When it comes to environmental policies, there is no doubt that the European Union is light years ahead of the United States. But of course, EU member states don't have to deal with an administration that only now grudgingly acknowledges the possibility of global warming or the need to embrace recycling or other environmental laws at the federal level. My personal opinion aside, the EU's recently released annual environment policy review speaks for itself.
The purpose of the EU's annual Environment Policy Review (EPR) is to not only highlight the key developments in environment policy at EU and Member States level over the last year, but also to serve as a way to monitor its progress in key environmental goals. It includes recent findings, environmental trends and key issues for 2007.
In 2006, the EU made strides in dealing with climate change via the EU Emissions Trading Scheme. It also renewed its EU Sustainable Development Strategy, and in December 2006 adopted the new REACH chemicals regulation, which will require the registration of about 30,000 chemical substances. The EU expects that the most dangerous chemicals will be progressively phased out and replaced by safer substances.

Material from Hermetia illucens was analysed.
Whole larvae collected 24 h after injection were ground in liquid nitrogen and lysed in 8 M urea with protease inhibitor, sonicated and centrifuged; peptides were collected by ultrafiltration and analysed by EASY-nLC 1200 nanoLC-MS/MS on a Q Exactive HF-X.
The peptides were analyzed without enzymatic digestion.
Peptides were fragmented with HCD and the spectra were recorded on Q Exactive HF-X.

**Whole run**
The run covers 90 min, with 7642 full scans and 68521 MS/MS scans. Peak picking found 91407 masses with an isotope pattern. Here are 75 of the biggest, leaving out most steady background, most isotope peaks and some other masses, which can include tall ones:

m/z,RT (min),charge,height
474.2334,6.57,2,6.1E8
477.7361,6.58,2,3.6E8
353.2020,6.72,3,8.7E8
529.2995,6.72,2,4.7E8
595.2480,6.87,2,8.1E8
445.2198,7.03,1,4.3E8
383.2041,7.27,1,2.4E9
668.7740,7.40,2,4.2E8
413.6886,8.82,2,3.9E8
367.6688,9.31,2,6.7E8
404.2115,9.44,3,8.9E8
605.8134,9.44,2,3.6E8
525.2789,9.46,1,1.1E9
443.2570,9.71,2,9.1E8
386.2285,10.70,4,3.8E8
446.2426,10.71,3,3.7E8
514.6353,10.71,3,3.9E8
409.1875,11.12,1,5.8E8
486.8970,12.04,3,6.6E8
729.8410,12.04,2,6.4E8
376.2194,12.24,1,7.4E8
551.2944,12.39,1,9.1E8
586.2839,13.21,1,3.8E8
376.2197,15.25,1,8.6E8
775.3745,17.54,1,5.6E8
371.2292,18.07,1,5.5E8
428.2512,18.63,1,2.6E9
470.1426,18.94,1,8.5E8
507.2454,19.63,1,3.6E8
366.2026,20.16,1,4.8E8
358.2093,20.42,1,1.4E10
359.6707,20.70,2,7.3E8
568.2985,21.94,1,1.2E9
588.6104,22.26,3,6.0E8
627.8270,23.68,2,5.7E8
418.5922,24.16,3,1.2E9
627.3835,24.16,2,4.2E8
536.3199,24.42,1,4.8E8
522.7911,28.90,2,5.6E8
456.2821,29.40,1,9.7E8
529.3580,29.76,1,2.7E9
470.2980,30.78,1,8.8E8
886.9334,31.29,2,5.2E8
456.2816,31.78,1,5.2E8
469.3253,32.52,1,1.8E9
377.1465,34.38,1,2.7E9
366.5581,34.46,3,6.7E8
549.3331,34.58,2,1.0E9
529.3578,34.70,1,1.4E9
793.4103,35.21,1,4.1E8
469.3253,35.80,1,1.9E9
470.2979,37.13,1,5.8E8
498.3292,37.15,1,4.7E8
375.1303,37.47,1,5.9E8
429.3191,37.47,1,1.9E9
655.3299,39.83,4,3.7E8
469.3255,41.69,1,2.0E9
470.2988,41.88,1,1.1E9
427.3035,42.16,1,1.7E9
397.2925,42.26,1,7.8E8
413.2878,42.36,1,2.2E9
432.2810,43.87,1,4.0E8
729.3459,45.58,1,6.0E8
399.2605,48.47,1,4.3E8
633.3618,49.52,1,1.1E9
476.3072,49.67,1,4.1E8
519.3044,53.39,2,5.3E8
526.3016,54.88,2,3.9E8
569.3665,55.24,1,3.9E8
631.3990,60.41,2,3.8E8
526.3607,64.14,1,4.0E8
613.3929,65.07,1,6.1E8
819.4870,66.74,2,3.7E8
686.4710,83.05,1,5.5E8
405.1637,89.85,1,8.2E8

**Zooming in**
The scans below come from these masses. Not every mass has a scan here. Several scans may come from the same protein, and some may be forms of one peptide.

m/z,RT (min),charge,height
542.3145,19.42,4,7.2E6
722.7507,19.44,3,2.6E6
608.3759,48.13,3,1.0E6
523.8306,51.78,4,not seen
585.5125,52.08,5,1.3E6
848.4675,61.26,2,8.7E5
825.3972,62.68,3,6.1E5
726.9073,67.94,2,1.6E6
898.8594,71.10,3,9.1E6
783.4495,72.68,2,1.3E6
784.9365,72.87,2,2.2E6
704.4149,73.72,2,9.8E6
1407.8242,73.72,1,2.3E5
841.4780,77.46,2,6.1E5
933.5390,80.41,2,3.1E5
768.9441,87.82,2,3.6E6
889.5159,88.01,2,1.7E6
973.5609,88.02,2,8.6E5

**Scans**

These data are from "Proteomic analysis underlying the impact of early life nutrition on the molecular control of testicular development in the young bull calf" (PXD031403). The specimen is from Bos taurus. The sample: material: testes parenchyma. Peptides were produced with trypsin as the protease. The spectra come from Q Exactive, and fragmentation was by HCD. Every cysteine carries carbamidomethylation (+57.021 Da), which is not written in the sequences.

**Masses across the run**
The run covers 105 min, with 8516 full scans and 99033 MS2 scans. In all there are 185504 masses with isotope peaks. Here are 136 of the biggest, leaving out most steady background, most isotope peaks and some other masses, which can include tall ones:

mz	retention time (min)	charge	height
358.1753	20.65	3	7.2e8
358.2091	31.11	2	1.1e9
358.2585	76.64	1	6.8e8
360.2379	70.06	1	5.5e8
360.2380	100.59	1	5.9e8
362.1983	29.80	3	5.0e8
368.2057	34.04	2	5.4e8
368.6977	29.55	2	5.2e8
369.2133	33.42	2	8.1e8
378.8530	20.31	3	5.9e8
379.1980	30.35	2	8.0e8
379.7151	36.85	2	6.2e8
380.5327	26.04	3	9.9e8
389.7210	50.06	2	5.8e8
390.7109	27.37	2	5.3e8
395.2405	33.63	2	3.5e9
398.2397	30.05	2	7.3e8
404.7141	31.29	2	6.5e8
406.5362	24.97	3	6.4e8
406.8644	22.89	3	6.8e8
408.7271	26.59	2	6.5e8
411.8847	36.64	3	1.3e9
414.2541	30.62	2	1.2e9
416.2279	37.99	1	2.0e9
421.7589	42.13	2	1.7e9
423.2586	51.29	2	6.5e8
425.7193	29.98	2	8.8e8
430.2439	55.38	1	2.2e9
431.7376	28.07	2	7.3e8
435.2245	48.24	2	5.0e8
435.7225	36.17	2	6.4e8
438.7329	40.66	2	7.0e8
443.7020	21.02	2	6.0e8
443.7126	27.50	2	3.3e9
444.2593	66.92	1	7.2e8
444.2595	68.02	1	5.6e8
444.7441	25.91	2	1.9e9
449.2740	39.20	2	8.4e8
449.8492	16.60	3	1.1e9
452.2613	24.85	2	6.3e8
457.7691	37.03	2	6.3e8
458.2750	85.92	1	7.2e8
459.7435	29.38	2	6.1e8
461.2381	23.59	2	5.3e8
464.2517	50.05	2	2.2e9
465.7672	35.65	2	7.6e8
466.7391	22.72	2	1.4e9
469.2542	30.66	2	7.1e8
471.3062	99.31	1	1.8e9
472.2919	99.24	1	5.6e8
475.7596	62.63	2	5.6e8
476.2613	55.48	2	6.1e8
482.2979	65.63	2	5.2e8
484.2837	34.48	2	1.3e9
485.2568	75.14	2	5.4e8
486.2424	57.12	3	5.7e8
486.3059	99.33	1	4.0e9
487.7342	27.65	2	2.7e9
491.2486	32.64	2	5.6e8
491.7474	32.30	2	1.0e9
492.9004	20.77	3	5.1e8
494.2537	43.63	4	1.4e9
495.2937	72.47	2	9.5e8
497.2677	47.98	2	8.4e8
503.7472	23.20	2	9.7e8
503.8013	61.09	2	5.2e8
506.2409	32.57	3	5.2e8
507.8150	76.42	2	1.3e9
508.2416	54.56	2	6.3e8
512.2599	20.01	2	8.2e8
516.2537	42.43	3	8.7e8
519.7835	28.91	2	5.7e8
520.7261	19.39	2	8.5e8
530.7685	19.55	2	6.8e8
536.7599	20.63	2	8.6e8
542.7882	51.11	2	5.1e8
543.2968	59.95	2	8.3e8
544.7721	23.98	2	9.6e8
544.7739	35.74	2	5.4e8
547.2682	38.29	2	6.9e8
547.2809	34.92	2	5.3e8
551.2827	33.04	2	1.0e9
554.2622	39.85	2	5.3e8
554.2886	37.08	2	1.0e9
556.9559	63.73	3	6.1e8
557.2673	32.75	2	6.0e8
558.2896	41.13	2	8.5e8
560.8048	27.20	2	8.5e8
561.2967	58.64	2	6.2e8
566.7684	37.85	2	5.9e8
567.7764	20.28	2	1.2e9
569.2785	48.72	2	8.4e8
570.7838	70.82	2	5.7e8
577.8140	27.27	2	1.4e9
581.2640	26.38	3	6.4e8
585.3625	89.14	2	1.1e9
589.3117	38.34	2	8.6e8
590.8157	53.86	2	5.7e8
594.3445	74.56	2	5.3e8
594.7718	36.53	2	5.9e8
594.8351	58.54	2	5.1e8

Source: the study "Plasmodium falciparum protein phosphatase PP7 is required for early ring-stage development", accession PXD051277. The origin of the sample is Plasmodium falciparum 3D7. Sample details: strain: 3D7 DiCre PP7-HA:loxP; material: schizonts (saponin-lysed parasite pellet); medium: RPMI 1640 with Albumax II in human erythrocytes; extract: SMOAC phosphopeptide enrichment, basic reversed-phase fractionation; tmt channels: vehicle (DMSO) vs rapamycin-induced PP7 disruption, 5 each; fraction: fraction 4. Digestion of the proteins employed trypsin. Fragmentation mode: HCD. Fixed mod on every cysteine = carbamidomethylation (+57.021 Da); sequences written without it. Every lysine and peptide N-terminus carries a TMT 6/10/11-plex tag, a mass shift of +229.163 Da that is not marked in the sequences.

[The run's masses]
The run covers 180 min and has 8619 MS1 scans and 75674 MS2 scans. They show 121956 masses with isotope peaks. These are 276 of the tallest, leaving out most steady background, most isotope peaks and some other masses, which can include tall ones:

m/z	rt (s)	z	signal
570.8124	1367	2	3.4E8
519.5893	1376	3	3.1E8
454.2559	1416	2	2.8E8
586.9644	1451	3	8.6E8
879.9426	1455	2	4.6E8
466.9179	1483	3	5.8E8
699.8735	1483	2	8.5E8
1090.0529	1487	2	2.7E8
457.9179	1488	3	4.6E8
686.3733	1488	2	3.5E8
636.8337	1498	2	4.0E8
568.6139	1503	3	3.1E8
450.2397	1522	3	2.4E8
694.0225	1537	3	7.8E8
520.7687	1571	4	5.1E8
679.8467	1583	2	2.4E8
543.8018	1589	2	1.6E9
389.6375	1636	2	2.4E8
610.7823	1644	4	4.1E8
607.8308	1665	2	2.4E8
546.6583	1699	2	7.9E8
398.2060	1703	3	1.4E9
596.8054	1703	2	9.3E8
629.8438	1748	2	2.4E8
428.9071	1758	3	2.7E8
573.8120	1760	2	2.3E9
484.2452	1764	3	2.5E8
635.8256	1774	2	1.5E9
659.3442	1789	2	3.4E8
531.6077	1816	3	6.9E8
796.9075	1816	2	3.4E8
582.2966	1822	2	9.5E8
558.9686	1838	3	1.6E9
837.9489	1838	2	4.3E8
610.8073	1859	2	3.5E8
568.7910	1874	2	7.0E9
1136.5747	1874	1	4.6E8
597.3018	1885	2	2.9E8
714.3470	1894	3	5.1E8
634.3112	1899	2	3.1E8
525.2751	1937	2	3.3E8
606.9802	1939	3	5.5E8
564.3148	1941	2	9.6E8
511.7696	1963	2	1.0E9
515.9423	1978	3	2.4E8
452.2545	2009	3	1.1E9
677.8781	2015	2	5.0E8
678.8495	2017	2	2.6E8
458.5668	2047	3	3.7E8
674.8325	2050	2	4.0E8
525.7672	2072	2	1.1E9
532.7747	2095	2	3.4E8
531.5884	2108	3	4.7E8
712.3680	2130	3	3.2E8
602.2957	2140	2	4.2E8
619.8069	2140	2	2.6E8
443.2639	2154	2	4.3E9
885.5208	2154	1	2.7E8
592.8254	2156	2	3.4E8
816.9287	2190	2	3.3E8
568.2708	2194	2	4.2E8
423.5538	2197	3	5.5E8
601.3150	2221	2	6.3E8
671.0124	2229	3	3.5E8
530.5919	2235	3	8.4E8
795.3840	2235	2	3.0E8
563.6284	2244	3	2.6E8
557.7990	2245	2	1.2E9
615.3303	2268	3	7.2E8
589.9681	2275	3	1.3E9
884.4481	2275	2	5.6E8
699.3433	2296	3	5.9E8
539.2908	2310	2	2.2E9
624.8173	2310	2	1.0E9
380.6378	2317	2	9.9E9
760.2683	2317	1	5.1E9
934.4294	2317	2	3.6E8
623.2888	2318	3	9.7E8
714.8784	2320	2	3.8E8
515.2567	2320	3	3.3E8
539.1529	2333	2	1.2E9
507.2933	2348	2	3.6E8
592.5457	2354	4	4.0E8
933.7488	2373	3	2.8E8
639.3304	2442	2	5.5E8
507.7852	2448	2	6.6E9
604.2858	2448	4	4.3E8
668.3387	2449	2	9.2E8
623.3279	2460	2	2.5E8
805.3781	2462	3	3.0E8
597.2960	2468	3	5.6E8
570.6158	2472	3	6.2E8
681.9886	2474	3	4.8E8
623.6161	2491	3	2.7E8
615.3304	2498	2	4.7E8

In addition, under the EU's European Energy Strategy there is a proposal to reduce energy by 20% by 2020, and in early 2007 the commission proposed an integrated energy and climate change package for a new Energy Policy in Europe whereby member states agree to a 30% reduction in greenhouse gas emissions by 2020.
The review also notes that at the end of 2006, there were 420 infringement cases on environment legislation, and the Commission is working to improve the handling of these cases.
Looking ahead, the Commission will continue to look at ways to promote energy efficiency, eco-design, eco-innovation and clean technologies as well as to improve its implementation of environmental legislation. For more details about the EU's Environment Policy Review visit http://ec.europa.eu/environment/policyreview.htm.